The Pennsylvania Colony: A Quaker Experiment in America

William Penn's "Holy Experiment" on the Delaware River

Engraving of William Penn's Treaty with the Lenni Lenape Indians in 1681.
Engraving of William Penn's Treaty with the Lenni Lenape Indians in 1681. Library of Congress, Prints & Photographs Division, LC-USZ62-2583

The Pennsylvania colony was one of the 13 original colonies of what would become the United States of America, founded in 1682 by the English Quaker William Penn.

Escape From European Persecution

In 1681, William Penn, a Quaker, was given a land grant from King Charles II who owed money to Penn's deceased father. Immediately, Penn sent his cousin William Markham to the territory to take control of it and be its governor. Penn's goal with Pennsylvania was to create a colony that allowed for freedom of religion. The Quakers were among the most radical of the English Protestant sects that had sprung up in the 17th century, and Penn sought a colony in America—what he called a "holy experiment"—to protect himself and fellow Quakers from persecution.

When Markham arrived on the western shore of the Delaware River, however, he found that the region was already inhabited by Europeans. Part of present-day Pennsylvania was actually included in the territory named New Sweden that had been founded by Swedish settlers in 1638. This territory was then surrendered to the Dutch in 1655 when Peter Stuyvesant sent a large force to invade. Swedes and Finns continued to arrive and settle in what would become Pennsylvania. 

Arrival of William Penn

In 1682, William Penn arrived in Pennsylvania on a ship called the Welcome. He quickly instituted the First Frame of Government and created three counties: Philadelphia, Chester, and Bucks. When he called a General Assembly to meet in Chester, the assembled body decided that the Delaware counties should be joined with those of Pennsylvania and the Governor to preside over both areas. It would not be until 1703 that Delaware would separate itself from Pennsylvania. In addition, the General Assembly adopted the Great Law which provided for the liberty of conscience in terms of religious affiliations.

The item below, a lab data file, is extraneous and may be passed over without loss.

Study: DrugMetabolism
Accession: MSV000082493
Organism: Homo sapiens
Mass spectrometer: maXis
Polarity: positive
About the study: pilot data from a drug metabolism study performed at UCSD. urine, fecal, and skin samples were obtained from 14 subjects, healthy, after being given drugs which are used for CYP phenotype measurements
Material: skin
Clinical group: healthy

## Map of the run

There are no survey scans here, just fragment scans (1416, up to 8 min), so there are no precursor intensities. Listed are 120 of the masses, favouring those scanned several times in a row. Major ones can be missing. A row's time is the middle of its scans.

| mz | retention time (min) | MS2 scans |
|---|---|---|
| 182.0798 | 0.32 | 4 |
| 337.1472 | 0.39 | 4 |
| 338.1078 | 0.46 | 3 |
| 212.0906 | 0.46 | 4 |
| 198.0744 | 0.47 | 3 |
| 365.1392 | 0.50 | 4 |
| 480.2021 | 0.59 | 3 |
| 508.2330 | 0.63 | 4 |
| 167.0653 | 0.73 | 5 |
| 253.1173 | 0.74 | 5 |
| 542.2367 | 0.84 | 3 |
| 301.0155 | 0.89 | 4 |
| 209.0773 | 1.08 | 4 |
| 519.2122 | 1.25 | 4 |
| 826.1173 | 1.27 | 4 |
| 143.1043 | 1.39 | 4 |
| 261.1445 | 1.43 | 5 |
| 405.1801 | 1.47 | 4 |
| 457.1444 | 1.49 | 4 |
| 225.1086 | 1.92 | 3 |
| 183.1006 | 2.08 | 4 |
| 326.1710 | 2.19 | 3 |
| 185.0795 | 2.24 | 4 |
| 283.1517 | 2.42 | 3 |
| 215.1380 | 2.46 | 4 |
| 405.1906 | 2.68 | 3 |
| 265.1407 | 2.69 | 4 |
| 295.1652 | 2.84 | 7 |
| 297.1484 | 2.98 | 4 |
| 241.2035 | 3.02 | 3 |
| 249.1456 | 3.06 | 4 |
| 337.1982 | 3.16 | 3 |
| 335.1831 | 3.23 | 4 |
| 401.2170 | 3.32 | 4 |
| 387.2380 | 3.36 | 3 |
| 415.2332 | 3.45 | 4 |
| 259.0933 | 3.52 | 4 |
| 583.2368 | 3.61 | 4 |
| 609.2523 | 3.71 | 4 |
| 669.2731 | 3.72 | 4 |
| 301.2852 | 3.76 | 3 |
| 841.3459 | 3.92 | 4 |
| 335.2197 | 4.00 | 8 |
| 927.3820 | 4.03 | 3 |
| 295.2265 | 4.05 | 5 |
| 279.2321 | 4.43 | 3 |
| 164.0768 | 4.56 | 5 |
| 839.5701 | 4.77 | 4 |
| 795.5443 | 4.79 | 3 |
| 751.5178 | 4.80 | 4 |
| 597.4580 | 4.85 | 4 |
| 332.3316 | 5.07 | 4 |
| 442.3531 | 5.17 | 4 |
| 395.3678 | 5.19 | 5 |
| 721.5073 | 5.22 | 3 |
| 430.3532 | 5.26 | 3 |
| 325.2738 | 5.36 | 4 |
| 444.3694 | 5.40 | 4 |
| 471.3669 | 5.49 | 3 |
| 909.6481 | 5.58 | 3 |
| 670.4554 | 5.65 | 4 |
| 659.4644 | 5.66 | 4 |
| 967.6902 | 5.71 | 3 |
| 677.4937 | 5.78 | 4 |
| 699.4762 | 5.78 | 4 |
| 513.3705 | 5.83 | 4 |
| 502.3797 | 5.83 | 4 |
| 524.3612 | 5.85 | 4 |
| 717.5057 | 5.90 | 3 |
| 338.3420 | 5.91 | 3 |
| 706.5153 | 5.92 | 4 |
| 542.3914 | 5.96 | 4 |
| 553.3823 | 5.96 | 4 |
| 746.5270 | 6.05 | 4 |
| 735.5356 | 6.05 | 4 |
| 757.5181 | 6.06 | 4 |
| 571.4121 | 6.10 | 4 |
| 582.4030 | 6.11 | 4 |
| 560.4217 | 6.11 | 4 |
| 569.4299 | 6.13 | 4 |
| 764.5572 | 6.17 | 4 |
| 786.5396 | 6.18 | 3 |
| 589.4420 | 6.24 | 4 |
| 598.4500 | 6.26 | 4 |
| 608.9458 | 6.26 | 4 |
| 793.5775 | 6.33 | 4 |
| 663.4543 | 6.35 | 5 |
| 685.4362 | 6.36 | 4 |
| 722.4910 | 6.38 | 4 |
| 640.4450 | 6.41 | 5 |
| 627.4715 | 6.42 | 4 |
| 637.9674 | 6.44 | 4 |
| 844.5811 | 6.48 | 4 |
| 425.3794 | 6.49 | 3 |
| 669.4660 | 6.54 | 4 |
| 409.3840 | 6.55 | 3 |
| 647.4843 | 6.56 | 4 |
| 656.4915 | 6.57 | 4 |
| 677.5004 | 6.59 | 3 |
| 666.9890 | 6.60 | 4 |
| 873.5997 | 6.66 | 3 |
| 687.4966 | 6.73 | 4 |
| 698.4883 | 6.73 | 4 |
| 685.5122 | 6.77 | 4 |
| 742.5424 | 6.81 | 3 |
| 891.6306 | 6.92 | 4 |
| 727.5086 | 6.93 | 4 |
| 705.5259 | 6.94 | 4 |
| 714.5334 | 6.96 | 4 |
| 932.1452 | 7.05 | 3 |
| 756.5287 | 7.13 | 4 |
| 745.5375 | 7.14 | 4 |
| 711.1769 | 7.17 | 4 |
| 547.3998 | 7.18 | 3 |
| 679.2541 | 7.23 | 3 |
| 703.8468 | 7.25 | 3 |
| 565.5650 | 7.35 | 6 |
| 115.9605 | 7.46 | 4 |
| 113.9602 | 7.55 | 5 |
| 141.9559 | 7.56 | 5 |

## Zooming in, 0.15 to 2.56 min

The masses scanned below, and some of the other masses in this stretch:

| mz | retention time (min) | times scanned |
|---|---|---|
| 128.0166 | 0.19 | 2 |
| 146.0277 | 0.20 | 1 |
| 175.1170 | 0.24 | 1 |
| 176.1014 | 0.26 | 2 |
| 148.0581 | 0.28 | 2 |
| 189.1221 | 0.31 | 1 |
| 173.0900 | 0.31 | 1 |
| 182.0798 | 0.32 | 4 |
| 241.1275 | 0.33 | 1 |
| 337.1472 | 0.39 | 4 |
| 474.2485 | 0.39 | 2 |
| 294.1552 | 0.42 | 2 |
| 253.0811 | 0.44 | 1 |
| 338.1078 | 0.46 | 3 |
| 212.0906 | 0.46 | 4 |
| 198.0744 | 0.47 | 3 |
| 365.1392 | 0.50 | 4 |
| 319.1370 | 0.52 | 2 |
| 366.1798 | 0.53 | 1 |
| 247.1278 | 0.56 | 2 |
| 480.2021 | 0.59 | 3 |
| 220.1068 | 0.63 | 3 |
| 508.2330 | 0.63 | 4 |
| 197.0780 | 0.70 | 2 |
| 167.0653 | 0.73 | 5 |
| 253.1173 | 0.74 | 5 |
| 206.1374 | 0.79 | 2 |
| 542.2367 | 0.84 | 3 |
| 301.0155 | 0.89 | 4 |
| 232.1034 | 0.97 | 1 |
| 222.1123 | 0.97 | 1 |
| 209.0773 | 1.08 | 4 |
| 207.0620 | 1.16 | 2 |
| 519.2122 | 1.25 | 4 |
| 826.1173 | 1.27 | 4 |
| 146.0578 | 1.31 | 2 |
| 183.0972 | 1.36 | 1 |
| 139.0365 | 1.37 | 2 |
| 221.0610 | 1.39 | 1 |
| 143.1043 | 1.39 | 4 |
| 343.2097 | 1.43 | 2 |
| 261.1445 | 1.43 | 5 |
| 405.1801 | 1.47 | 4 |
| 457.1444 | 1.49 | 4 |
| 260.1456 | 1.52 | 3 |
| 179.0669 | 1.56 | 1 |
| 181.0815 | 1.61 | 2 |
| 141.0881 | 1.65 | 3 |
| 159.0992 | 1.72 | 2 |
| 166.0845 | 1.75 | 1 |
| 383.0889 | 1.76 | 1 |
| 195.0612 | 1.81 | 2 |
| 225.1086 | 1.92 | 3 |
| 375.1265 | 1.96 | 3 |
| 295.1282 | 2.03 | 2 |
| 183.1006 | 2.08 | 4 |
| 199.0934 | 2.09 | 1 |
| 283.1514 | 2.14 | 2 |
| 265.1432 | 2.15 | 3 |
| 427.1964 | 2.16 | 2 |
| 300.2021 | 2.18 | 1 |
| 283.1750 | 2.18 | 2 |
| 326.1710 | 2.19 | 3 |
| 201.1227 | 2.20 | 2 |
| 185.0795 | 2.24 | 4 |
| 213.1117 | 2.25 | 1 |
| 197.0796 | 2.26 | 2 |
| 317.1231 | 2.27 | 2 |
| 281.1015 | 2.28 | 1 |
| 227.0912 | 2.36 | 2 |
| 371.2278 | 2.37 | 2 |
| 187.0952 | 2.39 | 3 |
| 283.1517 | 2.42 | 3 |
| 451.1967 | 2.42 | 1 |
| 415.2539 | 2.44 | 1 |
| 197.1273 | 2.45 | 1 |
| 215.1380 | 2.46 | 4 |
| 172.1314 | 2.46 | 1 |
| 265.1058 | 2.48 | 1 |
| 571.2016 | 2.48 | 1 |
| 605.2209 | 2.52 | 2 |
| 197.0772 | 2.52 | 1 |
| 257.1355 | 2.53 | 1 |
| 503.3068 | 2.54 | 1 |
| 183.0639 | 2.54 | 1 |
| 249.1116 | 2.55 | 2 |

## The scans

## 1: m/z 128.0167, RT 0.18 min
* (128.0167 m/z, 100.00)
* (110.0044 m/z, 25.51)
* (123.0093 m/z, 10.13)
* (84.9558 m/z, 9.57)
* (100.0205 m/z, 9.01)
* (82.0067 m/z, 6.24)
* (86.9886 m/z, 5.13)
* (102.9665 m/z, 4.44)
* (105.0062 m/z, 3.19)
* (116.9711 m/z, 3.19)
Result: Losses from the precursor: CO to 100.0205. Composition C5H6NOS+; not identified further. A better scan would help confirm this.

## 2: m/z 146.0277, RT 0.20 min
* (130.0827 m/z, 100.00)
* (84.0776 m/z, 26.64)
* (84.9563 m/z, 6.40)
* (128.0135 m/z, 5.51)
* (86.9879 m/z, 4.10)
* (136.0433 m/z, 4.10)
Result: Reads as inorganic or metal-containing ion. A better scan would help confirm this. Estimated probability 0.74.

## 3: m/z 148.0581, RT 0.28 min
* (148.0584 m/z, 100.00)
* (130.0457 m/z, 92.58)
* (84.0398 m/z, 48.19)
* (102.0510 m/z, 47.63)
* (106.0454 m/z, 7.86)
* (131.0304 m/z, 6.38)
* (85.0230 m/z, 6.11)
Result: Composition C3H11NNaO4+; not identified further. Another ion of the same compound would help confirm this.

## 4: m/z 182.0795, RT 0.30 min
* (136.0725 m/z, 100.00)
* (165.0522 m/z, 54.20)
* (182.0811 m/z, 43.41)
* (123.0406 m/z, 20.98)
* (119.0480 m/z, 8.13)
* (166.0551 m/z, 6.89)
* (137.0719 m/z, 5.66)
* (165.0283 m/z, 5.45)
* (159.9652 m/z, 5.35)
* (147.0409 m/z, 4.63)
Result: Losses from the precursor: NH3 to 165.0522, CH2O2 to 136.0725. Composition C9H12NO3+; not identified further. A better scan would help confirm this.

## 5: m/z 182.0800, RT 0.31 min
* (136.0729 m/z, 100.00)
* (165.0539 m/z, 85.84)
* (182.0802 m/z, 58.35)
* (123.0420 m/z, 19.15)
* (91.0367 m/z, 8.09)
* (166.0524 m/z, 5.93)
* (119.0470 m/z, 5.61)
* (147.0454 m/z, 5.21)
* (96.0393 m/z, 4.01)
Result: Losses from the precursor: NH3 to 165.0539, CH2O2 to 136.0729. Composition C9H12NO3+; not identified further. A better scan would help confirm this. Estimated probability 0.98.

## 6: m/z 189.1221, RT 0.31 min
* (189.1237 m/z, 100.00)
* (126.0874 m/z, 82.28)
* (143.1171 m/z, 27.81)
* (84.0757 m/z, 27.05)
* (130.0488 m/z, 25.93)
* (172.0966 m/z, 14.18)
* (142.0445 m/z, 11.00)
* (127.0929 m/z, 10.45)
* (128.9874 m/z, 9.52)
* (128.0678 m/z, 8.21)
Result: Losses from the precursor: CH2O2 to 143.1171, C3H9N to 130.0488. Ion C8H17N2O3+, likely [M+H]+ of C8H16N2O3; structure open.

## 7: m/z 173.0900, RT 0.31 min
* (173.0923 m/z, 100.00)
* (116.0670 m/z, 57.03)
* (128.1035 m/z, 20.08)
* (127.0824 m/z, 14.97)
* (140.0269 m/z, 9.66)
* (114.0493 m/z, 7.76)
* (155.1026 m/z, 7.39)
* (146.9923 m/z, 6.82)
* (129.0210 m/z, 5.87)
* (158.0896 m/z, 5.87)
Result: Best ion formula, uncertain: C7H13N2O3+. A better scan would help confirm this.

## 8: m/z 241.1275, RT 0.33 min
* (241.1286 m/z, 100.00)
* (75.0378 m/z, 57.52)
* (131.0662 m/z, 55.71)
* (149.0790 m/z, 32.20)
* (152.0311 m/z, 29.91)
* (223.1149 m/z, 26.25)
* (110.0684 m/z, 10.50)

By 1683, the Second General Assembly created the Second Frame of Government. Any Swedish settlers were to become English subjects seeing that the English were now in a majority in the colony. 

Pennsylvania During the American Revolution

Pennsylvania played an extremely important role in the American Revolution. The First and Second Continental Congresses were convened in Philadelphia. This is where the Declaration of Independence was written and signed. Numerous key battles and events of the war occurred in the colony including the crossing of the Delaware, the Battle of Brandywine, the Battle of Germantown, and the winter encampment at Valley Forge. The Articles of Confederation were also drafted in Pennsylvania, the document that would form the basis of the new Confederation that resulted at the end of the Revolutionary War. 

Significant Events

  • In 1688, the first written protest against slavery in North America was created and signed by the Quakers in Germantown. In 1712, the slave trade is outlawed in Pennsylvania. 
  • The colony was well advertised and by 1700 was the third biggest and richest colony in the New World.
  • Penn allowed for a representative assembly elected by landowners.
  • Freedom of worship and religion was granted to all citizens.
  • n 1737, Benjamin Franklin was named the postmaster of Philadelphia. Previous to this, he had set up his own printing shop and started publishing Poor Richard's Almanack. Over the coming years, he will be named the first president of the Academy, perform his famous electricity experiments, and become central to the fight for American independence.